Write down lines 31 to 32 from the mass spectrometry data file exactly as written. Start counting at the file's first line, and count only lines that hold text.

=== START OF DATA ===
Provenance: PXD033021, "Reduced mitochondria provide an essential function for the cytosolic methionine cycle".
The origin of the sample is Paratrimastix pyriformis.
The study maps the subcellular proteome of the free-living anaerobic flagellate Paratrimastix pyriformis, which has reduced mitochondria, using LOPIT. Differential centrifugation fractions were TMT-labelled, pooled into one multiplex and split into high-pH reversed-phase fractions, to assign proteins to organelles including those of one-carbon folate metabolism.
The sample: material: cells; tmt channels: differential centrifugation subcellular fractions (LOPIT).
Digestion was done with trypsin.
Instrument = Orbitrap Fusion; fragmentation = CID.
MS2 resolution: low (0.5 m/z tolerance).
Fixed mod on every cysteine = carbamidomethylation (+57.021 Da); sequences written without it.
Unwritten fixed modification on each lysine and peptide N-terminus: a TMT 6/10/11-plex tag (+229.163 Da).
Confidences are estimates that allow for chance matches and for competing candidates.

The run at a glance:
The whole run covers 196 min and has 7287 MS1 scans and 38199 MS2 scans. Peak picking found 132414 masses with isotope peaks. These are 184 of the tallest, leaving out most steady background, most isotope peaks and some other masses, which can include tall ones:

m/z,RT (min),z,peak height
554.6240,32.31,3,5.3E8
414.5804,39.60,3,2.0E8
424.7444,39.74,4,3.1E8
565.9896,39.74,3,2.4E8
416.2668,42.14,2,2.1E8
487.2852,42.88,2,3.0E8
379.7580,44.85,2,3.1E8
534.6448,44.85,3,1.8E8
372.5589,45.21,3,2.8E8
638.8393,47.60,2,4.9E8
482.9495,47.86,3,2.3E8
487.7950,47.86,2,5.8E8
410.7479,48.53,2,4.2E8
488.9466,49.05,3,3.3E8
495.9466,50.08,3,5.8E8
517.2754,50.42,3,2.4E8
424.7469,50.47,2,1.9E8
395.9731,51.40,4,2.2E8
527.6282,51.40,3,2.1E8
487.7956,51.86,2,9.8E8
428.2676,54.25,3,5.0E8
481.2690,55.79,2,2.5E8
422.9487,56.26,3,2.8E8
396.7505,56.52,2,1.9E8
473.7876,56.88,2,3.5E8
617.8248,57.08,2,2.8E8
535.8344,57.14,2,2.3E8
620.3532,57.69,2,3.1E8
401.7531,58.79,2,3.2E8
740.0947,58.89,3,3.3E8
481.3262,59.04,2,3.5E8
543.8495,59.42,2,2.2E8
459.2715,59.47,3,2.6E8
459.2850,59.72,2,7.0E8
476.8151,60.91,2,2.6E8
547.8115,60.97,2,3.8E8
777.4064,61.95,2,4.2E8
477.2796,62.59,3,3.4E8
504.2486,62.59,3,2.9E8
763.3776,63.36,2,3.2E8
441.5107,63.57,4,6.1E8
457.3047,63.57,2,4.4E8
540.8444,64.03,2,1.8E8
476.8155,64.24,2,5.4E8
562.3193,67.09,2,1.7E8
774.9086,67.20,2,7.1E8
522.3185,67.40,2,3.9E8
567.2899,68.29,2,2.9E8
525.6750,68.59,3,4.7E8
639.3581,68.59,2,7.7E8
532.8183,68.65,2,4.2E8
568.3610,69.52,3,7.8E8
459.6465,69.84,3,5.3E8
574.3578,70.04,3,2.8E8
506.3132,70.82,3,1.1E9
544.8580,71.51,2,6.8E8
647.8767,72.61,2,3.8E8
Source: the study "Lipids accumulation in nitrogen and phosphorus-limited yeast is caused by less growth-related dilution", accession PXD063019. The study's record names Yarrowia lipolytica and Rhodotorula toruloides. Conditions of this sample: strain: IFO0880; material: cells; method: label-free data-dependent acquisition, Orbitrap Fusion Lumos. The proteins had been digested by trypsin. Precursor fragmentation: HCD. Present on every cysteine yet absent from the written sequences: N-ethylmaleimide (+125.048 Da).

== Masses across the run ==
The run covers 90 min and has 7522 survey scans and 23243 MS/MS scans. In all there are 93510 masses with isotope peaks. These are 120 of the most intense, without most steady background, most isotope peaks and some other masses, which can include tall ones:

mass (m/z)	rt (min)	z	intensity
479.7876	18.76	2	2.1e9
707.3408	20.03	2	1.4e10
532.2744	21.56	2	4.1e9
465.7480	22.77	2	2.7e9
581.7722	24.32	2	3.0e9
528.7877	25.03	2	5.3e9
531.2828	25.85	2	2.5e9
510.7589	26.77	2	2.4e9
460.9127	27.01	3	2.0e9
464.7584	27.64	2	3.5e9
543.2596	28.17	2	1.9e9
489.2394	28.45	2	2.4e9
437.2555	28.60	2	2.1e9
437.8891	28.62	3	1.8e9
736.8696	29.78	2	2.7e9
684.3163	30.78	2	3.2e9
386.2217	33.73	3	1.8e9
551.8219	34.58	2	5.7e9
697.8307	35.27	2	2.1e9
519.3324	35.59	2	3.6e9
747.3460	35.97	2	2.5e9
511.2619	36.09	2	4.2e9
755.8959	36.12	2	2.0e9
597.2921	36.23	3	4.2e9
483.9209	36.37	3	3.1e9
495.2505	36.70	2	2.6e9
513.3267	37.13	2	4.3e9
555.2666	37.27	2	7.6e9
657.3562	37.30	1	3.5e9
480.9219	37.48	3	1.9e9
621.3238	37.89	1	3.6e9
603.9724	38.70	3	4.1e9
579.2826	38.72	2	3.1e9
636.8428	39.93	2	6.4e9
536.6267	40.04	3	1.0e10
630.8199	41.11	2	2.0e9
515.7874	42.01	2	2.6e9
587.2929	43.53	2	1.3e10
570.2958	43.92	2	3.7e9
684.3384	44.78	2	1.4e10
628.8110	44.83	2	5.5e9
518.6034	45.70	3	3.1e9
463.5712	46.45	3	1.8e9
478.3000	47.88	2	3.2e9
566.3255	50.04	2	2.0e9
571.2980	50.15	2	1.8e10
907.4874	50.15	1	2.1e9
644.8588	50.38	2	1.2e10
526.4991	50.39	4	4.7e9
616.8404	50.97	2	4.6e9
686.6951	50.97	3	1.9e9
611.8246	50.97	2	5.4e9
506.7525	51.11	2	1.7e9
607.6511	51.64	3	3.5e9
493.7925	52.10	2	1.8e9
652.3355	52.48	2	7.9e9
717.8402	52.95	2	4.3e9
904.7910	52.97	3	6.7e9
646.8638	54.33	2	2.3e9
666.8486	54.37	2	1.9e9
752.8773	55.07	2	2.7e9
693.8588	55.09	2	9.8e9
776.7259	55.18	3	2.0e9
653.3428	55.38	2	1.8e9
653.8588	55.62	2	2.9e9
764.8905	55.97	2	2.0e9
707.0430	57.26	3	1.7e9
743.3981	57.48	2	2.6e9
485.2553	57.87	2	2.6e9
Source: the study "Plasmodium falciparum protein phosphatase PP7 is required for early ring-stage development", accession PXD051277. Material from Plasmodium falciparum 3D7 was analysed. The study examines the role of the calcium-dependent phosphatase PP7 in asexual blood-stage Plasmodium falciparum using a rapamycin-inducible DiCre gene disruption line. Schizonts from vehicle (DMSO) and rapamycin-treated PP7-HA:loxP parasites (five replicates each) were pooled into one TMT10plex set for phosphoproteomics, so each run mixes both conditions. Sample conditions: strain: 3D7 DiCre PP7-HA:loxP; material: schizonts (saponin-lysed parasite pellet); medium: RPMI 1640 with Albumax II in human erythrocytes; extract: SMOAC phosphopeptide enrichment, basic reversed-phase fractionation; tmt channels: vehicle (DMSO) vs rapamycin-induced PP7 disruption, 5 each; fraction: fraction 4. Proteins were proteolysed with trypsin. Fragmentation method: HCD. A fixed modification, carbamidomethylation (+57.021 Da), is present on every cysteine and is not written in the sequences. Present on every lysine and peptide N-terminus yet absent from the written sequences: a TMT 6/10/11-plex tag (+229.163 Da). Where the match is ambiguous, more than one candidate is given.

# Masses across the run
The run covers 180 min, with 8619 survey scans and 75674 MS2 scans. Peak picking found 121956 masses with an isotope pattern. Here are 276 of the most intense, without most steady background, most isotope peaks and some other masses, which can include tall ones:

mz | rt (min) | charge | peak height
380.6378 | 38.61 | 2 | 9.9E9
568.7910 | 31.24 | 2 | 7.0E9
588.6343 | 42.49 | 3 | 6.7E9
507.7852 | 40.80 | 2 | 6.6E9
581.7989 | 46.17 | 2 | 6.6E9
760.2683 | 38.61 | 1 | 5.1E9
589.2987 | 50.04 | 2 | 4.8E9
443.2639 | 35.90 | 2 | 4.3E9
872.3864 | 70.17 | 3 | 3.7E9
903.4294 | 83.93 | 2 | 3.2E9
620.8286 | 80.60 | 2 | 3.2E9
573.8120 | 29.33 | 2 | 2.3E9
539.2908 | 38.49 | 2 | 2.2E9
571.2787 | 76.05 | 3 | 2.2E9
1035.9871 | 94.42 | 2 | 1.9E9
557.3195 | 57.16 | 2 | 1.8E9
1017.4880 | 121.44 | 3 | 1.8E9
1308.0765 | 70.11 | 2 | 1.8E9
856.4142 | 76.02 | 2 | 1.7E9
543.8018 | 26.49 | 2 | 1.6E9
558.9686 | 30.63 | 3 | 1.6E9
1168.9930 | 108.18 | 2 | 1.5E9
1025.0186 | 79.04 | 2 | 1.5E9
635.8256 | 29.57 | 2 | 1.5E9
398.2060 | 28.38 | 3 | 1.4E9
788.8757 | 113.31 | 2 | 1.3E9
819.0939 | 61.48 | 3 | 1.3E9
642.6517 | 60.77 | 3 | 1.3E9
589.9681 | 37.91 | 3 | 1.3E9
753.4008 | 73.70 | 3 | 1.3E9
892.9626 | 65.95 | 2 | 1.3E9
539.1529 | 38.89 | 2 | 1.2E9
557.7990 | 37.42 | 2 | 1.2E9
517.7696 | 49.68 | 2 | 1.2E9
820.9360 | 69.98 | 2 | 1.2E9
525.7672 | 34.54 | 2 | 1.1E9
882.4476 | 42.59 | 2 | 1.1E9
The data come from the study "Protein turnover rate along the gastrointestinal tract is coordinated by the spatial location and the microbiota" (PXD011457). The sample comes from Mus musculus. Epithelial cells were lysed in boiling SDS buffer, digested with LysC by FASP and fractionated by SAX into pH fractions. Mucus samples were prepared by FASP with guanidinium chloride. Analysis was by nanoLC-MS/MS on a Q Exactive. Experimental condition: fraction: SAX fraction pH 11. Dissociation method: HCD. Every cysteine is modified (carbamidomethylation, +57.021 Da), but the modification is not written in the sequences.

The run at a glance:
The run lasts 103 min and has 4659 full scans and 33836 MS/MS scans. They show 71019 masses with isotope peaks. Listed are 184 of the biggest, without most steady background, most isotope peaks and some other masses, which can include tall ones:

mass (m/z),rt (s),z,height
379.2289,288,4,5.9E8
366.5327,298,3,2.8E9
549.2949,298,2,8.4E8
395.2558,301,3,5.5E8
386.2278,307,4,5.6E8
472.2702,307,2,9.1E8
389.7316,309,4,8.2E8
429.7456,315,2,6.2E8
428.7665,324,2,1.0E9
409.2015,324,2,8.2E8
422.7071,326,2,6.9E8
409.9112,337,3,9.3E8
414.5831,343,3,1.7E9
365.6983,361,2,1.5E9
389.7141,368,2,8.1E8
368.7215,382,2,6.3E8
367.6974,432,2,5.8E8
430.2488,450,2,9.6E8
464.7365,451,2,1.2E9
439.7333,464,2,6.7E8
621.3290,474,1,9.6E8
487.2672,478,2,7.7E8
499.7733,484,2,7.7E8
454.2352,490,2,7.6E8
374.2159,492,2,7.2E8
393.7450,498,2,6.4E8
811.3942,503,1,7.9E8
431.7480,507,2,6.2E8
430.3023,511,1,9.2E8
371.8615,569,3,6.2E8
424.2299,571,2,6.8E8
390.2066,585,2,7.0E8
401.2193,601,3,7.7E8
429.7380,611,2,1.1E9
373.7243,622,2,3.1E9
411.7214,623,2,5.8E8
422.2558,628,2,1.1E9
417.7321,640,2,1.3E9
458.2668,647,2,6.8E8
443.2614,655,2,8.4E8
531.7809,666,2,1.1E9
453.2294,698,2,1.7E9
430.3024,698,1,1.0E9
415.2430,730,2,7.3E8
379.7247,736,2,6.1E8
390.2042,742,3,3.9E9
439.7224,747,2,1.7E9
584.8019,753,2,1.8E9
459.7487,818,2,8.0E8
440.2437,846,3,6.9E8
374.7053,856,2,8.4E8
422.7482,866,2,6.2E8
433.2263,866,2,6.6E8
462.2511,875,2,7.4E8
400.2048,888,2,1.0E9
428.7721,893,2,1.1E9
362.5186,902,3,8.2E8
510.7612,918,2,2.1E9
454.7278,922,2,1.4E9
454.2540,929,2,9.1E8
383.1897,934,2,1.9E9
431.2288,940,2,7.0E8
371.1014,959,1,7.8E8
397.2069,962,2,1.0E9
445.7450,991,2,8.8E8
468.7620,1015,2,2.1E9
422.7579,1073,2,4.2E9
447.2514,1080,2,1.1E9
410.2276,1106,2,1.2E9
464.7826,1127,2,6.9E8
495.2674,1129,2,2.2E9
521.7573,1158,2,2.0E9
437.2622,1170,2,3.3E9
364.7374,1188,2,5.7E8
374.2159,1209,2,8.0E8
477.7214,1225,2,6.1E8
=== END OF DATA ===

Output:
395.9731,51.40,4,2.2E8
527.6282,51.40,3,2.1E8